Continence problems not tackled in childhood are more likely to continue into adolescence with a potentially “devastating” impact on teenagers’ lives, according to a major new study.
It is, therefore, vital that clinicians are able to identify those at risk of ongoing bladder and bowel issues and ensure they get the right help, said the study authors.
“There’s lots of professional help available and it’s important to access it in good time”
Researchers from the University of Bristol looked at data on urinary incontinence for more than 8,700 participants in the long-term Children of the 90s study.
Reports were made by parents on several different occasions when their children were aged between four and nine.
The research team compared this data with information that two thirds of the group – nearly 6,000 young people – provided about themselves when they were aged 14.
They found that between the ages of four and nine, almost one in six children – 15.6% – experienced bedwetting.
One in 20 – 5.8% – wet themselves during the day, while 7% were wet both during the day and at night.
Strikingly the study found those who wet themselves during the day and night in childhood were significantly more likely to still be wetting the bed aged 14, with a 23-fold increased risk of the problems continuing.
It compares to a three-fold increased risk of bedwetting for those who only had continence problems at night when younger.
“We hope this research will raise awareness of the issue and encourage more people to seek help and support”
Children who wet themselves during the day – but not at night – had a 10-fold increase risk of still have the same problem in adolescence compared to children with normal bladder control. They were also more likely to report delaying going to the toilet and having hard stools.
Almost two thirds of children could control their bladder by the age of four or five but 8.6% could not do this until they were older.
Those who were older when they achieved bladder control were more likely to be wetting the bed aged 14.
By the age of 14 the study found 2.9% of participants were wetting themselves during the day and 2.5% were bedwetting.
The findings show 4.8% had a sudden need to urinate, 2.7% had to go to the toilet frequently, while 9.2% said they had woken during the night and gone to the toilet “quite often” or “a lot” it the past two weeks.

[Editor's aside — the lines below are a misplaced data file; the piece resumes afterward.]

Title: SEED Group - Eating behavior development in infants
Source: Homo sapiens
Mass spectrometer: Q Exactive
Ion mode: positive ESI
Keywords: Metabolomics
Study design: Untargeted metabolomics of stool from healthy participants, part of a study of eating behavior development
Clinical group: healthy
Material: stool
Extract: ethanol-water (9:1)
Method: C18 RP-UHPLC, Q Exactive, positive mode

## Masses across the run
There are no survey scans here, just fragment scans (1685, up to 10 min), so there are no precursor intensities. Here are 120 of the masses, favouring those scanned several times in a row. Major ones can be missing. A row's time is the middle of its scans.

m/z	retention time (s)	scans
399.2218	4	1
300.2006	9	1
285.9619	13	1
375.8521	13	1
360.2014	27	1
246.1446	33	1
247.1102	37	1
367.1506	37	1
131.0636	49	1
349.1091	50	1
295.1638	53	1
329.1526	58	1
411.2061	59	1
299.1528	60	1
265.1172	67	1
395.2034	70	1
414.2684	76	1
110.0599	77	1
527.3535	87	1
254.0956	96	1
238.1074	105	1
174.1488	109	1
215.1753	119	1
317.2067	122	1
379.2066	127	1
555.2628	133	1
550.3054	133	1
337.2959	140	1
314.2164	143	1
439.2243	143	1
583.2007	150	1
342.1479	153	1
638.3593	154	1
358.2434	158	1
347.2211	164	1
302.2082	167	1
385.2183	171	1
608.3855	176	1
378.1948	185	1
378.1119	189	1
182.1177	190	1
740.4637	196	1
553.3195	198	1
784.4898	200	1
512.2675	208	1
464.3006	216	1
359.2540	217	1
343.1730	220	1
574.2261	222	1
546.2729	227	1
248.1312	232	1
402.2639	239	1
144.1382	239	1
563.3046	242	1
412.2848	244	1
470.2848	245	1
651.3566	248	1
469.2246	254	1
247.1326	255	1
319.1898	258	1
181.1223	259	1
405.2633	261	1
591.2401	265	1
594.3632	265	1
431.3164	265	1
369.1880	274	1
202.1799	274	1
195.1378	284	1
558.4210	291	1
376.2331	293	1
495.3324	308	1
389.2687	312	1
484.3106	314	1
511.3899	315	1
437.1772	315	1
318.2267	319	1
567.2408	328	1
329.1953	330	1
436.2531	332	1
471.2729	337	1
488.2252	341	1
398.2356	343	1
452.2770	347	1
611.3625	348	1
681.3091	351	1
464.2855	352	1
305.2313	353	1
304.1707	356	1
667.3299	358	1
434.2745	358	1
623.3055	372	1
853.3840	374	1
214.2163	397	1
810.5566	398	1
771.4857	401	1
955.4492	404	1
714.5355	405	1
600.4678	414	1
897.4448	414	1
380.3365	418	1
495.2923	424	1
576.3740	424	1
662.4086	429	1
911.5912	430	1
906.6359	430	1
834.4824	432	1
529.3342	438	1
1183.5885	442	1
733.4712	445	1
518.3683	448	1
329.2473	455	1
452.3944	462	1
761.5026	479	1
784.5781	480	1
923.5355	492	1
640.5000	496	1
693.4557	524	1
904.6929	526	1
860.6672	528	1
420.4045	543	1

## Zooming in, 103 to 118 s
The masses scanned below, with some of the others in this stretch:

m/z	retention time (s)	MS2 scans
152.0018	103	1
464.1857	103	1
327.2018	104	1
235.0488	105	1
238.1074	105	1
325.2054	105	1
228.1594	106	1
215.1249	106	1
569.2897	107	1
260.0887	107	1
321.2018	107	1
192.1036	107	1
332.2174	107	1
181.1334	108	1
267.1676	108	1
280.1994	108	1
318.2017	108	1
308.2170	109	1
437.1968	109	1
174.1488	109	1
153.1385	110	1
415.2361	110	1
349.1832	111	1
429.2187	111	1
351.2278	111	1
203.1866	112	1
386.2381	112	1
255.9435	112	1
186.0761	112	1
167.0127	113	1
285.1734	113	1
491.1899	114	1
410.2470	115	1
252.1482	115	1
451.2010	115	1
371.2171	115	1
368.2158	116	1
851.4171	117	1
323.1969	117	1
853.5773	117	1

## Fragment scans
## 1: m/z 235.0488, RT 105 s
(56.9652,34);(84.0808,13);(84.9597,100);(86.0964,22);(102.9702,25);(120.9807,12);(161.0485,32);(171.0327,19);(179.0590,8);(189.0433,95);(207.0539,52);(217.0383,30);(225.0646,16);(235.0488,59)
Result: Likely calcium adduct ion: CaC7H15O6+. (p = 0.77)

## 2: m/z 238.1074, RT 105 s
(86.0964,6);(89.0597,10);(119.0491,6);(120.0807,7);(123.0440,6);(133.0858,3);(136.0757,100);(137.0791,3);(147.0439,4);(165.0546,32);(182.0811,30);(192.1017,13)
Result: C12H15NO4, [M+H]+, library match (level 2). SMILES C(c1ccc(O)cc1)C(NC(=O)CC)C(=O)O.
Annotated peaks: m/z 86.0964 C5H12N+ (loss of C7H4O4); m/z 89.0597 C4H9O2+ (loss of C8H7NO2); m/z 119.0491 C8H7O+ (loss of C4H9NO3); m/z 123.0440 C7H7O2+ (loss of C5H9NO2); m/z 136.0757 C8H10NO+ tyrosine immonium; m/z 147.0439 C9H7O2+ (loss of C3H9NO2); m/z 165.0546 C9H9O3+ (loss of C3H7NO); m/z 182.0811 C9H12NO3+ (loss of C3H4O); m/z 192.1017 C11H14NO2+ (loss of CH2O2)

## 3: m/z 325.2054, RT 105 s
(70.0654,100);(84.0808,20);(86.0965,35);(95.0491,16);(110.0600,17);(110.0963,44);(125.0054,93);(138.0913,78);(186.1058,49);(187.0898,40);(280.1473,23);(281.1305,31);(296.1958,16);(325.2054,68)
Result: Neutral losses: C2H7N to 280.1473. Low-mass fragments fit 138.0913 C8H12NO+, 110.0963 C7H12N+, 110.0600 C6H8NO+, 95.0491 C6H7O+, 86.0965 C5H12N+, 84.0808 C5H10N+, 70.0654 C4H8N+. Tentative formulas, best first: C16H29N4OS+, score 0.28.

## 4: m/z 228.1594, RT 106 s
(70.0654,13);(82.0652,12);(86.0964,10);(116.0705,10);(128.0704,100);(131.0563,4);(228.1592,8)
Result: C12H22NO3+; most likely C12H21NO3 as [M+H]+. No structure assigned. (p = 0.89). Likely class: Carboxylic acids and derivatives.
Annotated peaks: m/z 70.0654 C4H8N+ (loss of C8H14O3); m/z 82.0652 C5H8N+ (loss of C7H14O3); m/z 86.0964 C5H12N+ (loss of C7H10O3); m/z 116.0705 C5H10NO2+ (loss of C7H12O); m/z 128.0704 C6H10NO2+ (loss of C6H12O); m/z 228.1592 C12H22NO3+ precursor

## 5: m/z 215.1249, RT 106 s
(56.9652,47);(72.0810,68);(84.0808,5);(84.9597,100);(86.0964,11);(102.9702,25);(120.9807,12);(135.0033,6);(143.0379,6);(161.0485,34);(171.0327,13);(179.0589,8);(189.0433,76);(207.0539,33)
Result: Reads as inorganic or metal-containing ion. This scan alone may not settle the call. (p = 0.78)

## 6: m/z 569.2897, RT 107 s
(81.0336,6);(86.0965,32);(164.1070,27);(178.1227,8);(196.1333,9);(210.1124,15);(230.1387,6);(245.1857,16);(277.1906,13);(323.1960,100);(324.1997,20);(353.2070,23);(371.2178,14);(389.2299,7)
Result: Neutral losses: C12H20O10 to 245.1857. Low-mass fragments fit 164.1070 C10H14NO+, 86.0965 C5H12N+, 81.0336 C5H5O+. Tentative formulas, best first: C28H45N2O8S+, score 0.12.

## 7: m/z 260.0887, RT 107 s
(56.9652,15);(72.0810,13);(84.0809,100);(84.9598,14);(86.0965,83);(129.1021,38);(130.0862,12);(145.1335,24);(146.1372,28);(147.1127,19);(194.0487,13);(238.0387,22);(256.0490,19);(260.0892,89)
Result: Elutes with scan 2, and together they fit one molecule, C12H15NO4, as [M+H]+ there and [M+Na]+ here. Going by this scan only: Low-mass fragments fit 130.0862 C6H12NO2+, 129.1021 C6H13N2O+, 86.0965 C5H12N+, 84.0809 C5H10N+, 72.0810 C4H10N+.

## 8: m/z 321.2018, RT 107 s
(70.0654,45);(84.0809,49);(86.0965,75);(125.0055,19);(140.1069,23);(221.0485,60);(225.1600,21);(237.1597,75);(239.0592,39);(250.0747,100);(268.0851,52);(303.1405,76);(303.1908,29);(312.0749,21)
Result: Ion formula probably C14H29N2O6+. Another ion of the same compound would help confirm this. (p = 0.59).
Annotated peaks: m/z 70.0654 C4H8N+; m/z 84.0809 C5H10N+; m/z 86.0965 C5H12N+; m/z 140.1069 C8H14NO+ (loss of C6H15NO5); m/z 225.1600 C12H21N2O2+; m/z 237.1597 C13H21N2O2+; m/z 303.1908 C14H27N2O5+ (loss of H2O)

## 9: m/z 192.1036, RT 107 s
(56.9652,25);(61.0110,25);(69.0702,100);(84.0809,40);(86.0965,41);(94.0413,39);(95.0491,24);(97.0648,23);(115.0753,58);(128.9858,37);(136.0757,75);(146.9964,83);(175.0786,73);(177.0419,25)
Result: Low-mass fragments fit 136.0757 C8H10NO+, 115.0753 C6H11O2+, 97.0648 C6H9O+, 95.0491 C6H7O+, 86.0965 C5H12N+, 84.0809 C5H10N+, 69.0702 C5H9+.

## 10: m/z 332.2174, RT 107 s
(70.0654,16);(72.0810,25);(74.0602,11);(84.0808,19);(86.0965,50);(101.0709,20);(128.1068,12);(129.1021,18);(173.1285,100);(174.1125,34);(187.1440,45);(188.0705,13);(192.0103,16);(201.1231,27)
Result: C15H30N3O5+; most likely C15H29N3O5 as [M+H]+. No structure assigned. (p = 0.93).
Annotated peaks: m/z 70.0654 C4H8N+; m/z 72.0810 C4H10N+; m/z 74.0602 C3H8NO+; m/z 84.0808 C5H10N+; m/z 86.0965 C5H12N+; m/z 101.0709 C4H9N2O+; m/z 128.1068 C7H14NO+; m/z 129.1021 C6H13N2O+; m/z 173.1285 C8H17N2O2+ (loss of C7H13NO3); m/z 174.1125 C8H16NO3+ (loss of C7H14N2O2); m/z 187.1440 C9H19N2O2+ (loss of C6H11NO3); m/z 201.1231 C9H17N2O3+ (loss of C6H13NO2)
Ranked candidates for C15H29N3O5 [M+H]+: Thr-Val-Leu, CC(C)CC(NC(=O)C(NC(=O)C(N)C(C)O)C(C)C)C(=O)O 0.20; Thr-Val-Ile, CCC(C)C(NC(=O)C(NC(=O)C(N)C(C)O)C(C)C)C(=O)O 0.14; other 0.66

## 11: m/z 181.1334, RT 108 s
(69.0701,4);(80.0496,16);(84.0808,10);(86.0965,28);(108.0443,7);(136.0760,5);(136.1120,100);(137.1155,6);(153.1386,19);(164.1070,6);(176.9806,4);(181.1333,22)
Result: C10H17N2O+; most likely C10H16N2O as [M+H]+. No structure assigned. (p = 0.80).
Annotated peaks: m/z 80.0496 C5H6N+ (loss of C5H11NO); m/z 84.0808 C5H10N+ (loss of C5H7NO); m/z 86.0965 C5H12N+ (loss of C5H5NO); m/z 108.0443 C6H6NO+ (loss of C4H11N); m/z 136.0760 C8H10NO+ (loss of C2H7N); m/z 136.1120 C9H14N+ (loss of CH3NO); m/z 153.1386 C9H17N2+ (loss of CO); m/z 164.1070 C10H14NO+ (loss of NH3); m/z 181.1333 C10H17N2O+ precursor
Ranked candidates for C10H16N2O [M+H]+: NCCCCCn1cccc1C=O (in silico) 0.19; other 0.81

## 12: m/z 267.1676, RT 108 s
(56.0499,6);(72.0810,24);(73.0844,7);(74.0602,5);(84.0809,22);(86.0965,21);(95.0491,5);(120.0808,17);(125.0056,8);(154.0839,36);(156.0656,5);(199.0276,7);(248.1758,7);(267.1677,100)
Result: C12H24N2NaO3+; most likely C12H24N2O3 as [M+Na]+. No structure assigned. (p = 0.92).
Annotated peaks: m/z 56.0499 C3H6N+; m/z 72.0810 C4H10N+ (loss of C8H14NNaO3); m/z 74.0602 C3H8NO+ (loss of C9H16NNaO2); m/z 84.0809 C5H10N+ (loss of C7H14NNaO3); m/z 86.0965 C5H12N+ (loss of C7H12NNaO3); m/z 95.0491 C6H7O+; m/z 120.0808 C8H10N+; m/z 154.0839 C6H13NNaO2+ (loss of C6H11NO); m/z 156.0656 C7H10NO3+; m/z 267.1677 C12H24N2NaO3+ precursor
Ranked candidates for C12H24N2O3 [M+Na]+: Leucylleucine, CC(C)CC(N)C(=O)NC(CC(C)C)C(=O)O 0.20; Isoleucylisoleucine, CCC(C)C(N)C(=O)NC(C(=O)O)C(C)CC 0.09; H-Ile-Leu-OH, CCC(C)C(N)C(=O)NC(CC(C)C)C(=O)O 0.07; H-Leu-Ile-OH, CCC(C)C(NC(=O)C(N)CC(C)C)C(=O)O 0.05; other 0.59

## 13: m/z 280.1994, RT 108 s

A significant proportion – 13.7 % – of 14-year-olds who took part said they had avoided going to the toilet until the last minute.
The study authors said it was important for clinicians to understand the risks of incontinence problems continuing into adolescence and later life.
“The awareness of long-term outcomes of childhood incontinence is important in clinical practice, as this implies that some children need to be assessed regularly and prioritised for treatment,” said the paper in the journal BMJ Open.
“Owing to the well-documented economic and social impacts of incontinence, there is a need to identify patterns of childhood incontinence that are less likely to resolve with age,” it stated.
Lead researcher, Carol Joinson, said a “wait and see” approach was not always appropriate and health professionals should support families to get the help they needed.
Untreated childhood urinary problems may persist into teens
“Incontinence gets harder to treat as children grow older. It also becomes more socially unacceptable, which can significantly impact on a person’s quality of life, mental health and ability to hold down a job,” she said.
“There’s lots of professional help available and it’s important to access it in good time,” she added.
Juliette Randall, chief executive of children’s bowel and bladder charity ERIC hoped the research – believed to be one of the largest studies of incontinence – would help raise awareness.
“The impact of struggling with continence issues can be devastating for children, teenagers and their families and we hope this research will raise awareness of the issue and encourage more people to seek help and support,” she said.
Young people involved with the charity have worked with the University of Bristol researchers to develop teen-friendly material for its website.
ERIC also runs a confidential helpline for parents and young people as well as providing resources and training for professionals.